In December 1953, US President Dwight D. Eisenhower in his “Atoms for Peace” proposal, presented to the eighth session of the United Nations General Assembly, urged that an international organization be established to disseminate peaceful nuclear technology, while guarding against development of weapons capabilities in additional countries. His proposal resulted in 1957 in the establishment of the International Atomic Energy Agency (IAEA), which was charged with the dual responsibility of promotion and control of nuclear technology.
Curiously, the same historic review failed to mention an even more significant nuclear arms-control scheme proposed by Eisenhower’s successor, which occurred on on September 25, 1961, when President John F. Kennedy presented to the 16th General Assembly of the United Nations a disarmament proposal entitled, Freedom from War: The United States Program for General and Complete Disarmament in a Peaceful World (State Department Publication 7277).
Excerpts from the document include:
• "Disarmament shall take place as rapidly as possible until it is completed in [a program of three] stages containing balanced, phased and safeguarded measures, with each measure and stage to be carried out in an agreed period of time."
• "As states relinquish their arms, the United Nations shall be progressively strengthened in order to improve its capacity to assure international security and the peaceful settlement of differences as well as to facilitate the development of international cooperation in common tasks for the benefit of mankind."
• "By the time Stage II [of the three-stage disarmament program] has been completed, the confidence produced through a verified disarmament program, the acceptance of rules of peaceful international behavior, and the development of strengthened international peace-keeping processes within the framework of the U.N. should have reached a point where the states of the world can move forward to Stage III. In Stage III progressive controlled disarmament and continuously developing principles and procedures of international law would proceed to a point where no state would have the military power to challenge the progressively strengthened U.N. Peace Force and all international disputes would be settled according to the agreed principles of international conduct." (Emphasis added.)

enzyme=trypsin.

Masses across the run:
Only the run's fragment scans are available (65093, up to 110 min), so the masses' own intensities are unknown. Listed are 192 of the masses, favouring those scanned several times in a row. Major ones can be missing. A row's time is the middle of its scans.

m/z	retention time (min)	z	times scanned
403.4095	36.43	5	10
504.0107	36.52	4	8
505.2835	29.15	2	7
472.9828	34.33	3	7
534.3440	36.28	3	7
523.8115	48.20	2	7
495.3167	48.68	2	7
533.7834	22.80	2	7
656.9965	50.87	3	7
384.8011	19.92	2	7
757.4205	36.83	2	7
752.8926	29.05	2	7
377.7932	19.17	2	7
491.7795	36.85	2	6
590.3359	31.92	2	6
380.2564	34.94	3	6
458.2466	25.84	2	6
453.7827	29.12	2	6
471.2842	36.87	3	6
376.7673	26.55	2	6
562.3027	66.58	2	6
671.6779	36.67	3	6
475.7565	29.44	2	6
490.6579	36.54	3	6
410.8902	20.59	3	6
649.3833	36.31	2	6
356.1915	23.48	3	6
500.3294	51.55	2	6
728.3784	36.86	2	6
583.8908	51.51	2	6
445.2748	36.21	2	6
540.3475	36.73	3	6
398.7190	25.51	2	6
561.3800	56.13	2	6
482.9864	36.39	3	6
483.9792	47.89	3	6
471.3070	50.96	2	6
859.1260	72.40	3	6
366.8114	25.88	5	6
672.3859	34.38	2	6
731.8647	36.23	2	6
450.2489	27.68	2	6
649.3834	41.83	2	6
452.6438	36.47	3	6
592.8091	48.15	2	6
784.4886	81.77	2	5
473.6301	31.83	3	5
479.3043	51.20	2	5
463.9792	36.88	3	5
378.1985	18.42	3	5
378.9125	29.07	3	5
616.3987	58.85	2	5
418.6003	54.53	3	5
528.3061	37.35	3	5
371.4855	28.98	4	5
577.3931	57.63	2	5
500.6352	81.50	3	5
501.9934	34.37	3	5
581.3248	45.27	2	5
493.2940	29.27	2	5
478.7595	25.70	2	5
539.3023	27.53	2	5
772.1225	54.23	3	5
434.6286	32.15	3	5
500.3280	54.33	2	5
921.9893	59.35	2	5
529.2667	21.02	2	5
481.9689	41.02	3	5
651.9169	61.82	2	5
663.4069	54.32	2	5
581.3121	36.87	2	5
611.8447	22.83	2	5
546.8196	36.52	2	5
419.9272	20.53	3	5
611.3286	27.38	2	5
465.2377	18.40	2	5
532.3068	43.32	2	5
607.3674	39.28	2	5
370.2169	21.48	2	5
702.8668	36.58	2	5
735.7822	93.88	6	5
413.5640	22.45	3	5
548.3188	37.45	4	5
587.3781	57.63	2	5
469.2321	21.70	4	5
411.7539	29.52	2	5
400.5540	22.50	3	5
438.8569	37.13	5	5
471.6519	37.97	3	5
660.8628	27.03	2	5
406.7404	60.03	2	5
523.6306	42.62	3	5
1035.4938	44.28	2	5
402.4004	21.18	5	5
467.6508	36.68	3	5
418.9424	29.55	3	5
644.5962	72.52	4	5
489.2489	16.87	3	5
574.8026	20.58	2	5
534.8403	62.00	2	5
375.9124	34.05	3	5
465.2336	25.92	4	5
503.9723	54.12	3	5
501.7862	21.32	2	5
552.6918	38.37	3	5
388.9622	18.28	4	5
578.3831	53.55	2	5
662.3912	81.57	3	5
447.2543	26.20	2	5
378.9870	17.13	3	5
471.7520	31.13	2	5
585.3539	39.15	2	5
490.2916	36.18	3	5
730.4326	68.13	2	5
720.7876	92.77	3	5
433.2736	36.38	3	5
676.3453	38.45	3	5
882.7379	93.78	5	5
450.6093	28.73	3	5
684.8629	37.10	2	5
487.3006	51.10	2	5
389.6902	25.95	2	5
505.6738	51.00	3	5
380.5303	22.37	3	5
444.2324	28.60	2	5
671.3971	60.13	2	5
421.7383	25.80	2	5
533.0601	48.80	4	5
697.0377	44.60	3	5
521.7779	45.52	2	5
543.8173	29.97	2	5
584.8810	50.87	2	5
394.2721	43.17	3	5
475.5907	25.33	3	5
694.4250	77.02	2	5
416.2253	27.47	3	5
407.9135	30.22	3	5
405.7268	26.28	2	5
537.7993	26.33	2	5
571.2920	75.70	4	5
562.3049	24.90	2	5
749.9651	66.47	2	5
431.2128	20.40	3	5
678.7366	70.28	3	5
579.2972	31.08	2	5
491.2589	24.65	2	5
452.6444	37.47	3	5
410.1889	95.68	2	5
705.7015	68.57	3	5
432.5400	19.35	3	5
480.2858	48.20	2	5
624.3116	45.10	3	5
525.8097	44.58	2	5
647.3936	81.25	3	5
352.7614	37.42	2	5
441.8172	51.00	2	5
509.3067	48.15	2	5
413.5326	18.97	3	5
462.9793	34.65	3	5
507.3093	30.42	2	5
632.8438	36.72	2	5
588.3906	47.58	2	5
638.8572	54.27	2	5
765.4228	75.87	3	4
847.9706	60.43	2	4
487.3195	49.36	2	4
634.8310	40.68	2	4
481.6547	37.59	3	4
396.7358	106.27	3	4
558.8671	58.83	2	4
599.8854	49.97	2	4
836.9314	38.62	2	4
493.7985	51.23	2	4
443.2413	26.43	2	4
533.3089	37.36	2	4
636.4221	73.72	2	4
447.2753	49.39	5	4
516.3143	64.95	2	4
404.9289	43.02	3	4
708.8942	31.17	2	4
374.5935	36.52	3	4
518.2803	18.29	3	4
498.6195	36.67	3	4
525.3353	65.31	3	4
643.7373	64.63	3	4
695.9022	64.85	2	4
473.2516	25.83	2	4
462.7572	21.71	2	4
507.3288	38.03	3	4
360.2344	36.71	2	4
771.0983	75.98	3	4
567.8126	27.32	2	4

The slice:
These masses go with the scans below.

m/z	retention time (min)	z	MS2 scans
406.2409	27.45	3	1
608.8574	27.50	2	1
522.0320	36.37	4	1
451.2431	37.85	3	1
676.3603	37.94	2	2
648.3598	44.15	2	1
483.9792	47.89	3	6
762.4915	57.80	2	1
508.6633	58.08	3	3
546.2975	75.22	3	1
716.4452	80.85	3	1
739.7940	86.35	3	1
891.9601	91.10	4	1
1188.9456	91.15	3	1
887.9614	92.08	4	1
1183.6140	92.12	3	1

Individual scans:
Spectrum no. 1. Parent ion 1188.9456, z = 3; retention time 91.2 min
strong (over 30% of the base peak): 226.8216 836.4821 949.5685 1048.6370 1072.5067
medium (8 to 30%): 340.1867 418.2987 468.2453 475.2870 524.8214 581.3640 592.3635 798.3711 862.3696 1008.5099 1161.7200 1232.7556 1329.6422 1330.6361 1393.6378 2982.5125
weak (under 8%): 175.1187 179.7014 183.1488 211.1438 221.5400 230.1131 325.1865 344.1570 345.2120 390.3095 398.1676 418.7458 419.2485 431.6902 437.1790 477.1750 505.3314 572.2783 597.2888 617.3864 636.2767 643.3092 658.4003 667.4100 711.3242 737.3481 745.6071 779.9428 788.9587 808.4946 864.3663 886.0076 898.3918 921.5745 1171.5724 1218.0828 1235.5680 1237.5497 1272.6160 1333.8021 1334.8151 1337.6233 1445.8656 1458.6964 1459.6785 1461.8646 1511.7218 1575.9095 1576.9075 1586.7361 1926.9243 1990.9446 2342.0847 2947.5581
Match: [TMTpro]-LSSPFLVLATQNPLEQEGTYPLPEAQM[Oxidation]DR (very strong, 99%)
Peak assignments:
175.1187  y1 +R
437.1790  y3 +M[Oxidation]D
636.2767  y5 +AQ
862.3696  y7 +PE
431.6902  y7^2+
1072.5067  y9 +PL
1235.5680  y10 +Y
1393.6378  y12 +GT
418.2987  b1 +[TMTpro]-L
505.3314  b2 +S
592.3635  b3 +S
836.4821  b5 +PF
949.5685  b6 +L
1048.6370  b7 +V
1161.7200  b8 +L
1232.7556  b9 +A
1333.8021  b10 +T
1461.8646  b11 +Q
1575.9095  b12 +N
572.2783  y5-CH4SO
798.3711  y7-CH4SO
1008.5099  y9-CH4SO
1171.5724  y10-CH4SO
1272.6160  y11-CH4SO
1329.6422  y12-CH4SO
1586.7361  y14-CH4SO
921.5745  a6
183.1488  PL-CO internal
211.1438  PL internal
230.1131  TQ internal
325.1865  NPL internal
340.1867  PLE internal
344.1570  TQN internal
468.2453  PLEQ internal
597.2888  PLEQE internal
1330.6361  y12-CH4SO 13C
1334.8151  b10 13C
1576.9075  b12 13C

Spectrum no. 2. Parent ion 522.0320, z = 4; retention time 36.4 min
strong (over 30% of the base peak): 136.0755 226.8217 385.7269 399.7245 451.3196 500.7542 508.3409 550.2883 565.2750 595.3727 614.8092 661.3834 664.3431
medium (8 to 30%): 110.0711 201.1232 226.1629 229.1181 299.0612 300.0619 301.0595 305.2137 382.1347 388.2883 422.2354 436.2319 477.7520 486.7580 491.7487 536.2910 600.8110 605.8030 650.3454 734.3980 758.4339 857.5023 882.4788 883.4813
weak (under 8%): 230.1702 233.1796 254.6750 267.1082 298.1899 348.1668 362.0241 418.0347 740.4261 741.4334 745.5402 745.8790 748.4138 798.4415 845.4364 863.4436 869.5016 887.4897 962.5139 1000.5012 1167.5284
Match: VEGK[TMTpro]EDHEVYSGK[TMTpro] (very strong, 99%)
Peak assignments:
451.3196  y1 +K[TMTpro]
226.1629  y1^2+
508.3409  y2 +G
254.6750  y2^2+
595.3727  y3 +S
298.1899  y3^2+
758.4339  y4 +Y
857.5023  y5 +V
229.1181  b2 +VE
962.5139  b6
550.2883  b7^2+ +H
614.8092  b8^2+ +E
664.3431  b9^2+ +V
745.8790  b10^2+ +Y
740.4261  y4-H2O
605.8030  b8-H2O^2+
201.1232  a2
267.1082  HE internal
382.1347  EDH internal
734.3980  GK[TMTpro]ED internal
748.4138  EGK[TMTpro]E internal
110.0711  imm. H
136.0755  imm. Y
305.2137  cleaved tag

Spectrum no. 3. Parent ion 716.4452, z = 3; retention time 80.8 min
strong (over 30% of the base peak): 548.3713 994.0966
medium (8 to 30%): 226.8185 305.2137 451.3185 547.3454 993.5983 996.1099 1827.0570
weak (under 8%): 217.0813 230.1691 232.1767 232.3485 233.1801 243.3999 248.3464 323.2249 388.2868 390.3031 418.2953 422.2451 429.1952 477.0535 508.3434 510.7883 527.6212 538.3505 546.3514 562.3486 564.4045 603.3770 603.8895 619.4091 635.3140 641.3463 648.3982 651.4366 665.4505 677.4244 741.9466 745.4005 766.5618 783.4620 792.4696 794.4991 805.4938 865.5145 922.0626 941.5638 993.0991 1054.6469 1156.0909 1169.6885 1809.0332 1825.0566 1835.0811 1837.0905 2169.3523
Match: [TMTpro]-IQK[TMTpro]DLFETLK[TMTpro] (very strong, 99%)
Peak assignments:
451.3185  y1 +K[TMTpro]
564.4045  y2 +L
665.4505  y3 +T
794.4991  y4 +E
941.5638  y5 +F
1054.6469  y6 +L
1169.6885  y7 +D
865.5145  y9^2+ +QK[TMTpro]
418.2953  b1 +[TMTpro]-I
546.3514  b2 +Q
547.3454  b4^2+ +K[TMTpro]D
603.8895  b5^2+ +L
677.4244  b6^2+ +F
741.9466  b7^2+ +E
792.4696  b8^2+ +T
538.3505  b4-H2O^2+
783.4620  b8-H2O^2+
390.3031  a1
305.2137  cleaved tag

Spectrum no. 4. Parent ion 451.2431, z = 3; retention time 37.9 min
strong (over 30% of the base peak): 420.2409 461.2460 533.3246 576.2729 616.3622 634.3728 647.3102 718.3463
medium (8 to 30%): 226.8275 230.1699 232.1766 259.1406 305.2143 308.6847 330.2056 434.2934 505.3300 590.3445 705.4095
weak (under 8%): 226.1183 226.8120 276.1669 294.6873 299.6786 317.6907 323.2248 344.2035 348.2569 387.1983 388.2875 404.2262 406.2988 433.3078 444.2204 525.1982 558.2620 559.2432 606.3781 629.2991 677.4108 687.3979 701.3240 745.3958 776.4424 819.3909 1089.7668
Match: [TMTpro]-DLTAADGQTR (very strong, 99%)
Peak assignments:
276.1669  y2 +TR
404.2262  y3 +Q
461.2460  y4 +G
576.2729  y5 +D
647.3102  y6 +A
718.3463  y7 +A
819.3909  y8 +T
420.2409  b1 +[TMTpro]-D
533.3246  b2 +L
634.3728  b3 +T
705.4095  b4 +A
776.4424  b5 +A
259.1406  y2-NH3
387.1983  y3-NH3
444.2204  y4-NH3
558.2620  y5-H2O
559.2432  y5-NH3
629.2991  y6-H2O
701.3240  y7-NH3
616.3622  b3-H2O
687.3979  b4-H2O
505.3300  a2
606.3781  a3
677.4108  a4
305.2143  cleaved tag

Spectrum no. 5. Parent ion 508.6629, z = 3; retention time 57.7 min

Demonstrating that the spirit of 7277 is still alive, the current 2010 Review Conference page notes:
The Review Conference is expected to consider a number of issues, including those discussed at the 2005 Conference: universality of the Treaty; nuclear disarmament, including specific practical measures; nuclear non-proliferation, including the promoting and strengthening of safeguards; measures to advance the peaceful use of nuclear energy, safety and security; regional disarmament and non-proliferation; implementation of the 1995 resolution on the Middle East; measures to address withdrawal from the Treaty; measures to further strengthen the review process; and ways to promote engagement with civil society in strengthening NPT norms and in promoting disarmament education. (Emphasis added.)
It is curious that the solution proposed for possible development of nuclear weapons by a few rogue states such as Iran and North Korea is to place the nuclear arsenals of all the world’s nations (including the United States) under UN control.
However, neither should such a proposal be surprising, since virtually all conventional military operations that the United States has engaged in since the Korean War, right up to and including Afghanistan, have been entered into with the consent and control of one UN agency or another.
Photo: Iranian President Ahmadinejad at NPT conference at UN Headquarters: AP Images